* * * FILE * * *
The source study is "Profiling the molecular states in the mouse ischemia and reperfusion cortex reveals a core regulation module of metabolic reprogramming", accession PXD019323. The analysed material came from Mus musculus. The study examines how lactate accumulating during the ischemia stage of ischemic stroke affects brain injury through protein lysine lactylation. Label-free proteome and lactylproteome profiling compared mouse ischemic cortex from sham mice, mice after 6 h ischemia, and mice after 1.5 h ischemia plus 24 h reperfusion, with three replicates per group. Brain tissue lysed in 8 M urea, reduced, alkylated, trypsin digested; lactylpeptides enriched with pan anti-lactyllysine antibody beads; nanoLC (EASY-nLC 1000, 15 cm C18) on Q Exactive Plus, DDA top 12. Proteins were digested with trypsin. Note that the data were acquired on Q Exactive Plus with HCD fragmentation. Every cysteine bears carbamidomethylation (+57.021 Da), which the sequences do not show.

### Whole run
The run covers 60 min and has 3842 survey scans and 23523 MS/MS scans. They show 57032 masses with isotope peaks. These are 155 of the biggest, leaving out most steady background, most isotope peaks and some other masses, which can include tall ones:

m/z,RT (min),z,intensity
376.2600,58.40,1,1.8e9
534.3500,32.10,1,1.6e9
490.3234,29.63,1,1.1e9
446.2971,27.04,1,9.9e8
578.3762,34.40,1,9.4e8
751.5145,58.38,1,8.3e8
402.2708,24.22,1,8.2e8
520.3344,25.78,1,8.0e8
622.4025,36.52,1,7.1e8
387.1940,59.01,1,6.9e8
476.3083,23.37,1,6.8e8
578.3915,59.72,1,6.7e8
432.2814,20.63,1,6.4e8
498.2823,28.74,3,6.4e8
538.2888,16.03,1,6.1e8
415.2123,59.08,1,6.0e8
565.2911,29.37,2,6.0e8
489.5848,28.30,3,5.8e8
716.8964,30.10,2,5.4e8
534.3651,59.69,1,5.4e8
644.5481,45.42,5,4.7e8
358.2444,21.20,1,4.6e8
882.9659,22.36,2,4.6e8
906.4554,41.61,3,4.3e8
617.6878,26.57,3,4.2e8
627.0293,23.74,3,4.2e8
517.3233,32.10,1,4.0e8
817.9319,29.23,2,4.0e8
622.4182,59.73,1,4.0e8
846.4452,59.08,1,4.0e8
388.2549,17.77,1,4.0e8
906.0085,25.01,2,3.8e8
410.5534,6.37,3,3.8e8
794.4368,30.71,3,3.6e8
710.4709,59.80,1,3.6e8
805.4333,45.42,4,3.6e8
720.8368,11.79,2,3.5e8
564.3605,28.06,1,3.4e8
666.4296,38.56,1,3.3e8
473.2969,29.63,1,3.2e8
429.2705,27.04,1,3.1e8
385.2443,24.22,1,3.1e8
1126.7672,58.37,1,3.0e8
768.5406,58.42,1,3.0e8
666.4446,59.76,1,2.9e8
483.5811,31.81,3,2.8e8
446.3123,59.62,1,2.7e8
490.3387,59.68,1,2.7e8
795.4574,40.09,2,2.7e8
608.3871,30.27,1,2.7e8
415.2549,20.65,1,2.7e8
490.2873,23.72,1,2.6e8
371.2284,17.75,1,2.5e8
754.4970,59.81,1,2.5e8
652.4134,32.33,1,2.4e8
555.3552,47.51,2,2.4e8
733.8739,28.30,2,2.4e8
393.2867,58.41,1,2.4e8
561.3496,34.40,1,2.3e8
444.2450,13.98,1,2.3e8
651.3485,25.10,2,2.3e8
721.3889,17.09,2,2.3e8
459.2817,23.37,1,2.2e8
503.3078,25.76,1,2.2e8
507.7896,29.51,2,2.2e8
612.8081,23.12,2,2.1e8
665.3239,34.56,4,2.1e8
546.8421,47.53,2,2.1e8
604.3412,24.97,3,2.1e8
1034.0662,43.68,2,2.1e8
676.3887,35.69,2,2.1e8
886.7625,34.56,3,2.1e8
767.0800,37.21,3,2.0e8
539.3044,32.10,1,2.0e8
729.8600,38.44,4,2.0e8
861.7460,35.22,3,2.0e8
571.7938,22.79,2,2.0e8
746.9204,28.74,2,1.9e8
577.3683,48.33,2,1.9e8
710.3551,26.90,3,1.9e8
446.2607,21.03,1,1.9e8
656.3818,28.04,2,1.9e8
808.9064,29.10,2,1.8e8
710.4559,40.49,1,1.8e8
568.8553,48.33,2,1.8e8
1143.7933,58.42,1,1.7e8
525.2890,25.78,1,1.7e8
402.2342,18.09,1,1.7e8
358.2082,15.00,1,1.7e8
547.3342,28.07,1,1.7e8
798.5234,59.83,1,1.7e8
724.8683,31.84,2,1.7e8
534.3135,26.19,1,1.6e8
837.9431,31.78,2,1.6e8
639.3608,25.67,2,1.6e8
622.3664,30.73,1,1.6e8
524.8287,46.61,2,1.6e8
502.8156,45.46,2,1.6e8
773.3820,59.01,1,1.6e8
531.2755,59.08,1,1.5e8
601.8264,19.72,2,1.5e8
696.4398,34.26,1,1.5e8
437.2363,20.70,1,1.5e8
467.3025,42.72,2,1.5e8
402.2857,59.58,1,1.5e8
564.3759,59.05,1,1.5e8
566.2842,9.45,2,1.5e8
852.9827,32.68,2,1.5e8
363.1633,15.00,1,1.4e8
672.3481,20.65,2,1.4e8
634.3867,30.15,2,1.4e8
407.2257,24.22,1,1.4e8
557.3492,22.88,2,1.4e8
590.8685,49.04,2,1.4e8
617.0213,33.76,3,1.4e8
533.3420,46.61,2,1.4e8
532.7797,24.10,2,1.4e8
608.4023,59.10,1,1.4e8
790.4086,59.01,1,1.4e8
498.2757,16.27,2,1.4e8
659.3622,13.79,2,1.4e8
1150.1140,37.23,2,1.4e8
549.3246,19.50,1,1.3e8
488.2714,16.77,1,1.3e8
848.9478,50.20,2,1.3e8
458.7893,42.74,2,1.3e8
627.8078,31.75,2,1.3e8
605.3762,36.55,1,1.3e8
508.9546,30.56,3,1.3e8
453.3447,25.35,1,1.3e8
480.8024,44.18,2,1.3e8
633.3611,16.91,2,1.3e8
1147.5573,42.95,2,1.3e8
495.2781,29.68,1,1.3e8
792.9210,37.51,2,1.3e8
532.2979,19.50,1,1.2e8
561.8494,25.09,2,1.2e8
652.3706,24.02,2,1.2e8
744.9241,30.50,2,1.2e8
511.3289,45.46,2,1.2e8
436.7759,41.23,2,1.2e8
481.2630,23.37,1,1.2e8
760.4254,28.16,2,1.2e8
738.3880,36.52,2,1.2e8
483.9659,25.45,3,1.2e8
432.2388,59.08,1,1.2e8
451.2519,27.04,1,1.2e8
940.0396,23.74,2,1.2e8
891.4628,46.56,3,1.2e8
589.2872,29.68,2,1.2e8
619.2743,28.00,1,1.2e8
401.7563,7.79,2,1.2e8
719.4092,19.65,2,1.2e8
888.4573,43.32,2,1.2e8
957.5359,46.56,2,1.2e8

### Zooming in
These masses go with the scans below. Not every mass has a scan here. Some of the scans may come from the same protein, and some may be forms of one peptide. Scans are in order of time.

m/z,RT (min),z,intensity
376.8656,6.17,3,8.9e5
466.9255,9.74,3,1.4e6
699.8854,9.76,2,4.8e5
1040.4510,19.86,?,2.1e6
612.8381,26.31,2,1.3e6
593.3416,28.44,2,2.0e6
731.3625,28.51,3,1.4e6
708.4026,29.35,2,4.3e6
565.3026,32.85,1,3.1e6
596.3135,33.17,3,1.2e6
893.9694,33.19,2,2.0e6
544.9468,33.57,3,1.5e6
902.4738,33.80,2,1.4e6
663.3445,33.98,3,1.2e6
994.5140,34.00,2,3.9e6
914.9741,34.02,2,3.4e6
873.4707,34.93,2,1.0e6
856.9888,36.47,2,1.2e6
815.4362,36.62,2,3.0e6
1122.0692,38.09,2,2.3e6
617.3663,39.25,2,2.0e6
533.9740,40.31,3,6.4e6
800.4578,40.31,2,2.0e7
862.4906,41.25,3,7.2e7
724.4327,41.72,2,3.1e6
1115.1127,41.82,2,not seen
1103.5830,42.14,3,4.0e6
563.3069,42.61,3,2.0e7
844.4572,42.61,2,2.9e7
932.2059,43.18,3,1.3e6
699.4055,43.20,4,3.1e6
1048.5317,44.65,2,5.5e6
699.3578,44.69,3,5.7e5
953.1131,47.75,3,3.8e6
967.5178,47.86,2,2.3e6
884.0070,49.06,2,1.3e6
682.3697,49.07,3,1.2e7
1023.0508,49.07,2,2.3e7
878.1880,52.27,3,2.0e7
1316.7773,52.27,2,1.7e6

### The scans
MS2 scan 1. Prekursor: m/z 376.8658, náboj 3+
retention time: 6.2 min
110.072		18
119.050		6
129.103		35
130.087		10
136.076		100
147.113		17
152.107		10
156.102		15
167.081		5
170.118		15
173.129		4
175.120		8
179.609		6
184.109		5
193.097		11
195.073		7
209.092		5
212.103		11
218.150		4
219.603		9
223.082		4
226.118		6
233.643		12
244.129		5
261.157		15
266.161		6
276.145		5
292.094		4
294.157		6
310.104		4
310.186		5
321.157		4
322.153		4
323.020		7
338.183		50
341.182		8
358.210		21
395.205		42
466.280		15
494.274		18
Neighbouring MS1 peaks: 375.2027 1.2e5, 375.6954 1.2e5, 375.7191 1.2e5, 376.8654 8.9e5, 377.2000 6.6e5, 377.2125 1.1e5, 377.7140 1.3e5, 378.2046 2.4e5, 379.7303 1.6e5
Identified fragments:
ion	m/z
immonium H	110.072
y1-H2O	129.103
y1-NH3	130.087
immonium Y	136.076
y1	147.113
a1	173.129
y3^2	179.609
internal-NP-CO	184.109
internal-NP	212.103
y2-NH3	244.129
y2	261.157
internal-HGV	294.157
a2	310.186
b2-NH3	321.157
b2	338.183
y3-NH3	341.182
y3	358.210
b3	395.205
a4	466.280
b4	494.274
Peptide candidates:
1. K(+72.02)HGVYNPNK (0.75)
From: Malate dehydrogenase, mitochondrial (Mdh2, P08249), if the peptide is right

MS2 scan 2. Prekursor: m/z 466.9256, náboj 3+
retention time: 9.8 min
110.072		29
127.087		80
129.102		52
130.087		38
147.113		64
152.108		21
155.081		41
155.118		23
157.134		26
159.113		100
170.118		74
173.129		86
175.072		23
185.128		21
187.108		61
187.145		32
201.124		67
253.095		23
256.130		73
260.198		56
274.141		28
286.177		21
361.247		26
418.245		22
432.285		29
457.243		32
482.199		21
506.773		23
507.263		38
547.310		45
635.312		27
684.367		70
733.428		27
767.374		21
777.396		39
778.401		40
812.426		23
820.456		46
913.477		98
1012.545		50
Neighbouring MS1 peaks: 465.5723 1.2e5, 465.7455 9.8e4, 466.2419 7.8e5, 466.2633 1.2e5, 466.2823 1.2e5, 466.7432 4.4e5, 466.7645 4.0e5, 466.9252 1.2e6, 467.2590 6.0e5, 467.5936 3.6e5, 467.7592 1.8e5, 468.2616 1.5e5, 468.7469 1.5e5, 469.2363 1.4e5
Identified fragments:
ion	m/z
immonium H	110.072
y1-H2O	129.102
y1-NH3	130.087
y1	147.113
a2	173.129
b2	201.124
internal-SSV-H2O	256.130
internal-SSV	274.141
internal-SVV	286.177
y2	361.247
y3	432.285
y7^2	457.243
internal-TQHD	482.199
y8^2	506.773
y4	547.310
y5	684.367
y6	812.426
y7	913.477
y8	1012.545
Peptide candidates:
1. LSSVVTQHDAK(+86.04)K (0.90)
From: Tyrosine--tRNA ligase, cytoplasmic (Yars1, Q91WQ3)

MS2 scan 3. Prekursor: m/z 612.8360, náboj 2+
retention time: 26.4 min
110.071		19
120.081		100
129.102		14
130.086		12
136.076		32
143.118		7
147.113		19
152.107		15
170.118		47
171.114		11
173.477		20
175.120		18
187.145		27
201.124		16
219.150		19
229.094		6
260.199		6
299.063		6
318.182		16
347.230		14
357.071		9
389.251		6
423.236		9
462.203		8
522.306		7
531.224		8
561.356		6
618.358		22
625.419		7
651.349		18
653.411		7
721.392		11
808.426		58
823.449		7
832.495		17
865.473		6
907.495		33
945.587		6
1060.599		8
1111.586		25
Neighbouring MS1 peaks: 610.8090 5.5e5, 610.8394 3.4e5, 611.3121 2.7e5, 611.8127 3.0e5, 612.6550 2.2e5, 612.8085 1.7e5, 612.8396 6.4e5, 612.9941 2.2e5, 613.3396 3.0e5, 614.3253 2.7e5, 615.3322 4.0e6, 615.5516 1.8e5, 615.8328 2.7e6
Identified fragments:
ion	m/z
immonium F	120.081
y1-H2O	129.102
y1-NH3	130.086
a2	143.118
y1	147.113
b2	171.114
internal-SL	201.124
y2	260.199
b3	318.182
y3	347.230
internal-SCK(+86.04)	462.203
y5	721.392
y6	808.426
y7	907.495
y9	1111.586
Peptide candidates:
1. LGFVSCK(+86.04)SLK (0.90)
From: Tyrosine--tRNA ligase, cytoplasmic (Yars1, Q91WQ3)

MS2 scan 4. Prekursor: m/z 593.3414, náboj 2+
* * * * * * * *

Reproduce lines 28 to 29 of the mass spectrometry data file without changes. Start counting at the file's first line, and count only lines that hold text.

906.4554,41.61,3,4.3e8
617.6878,26.57,3,4.2e8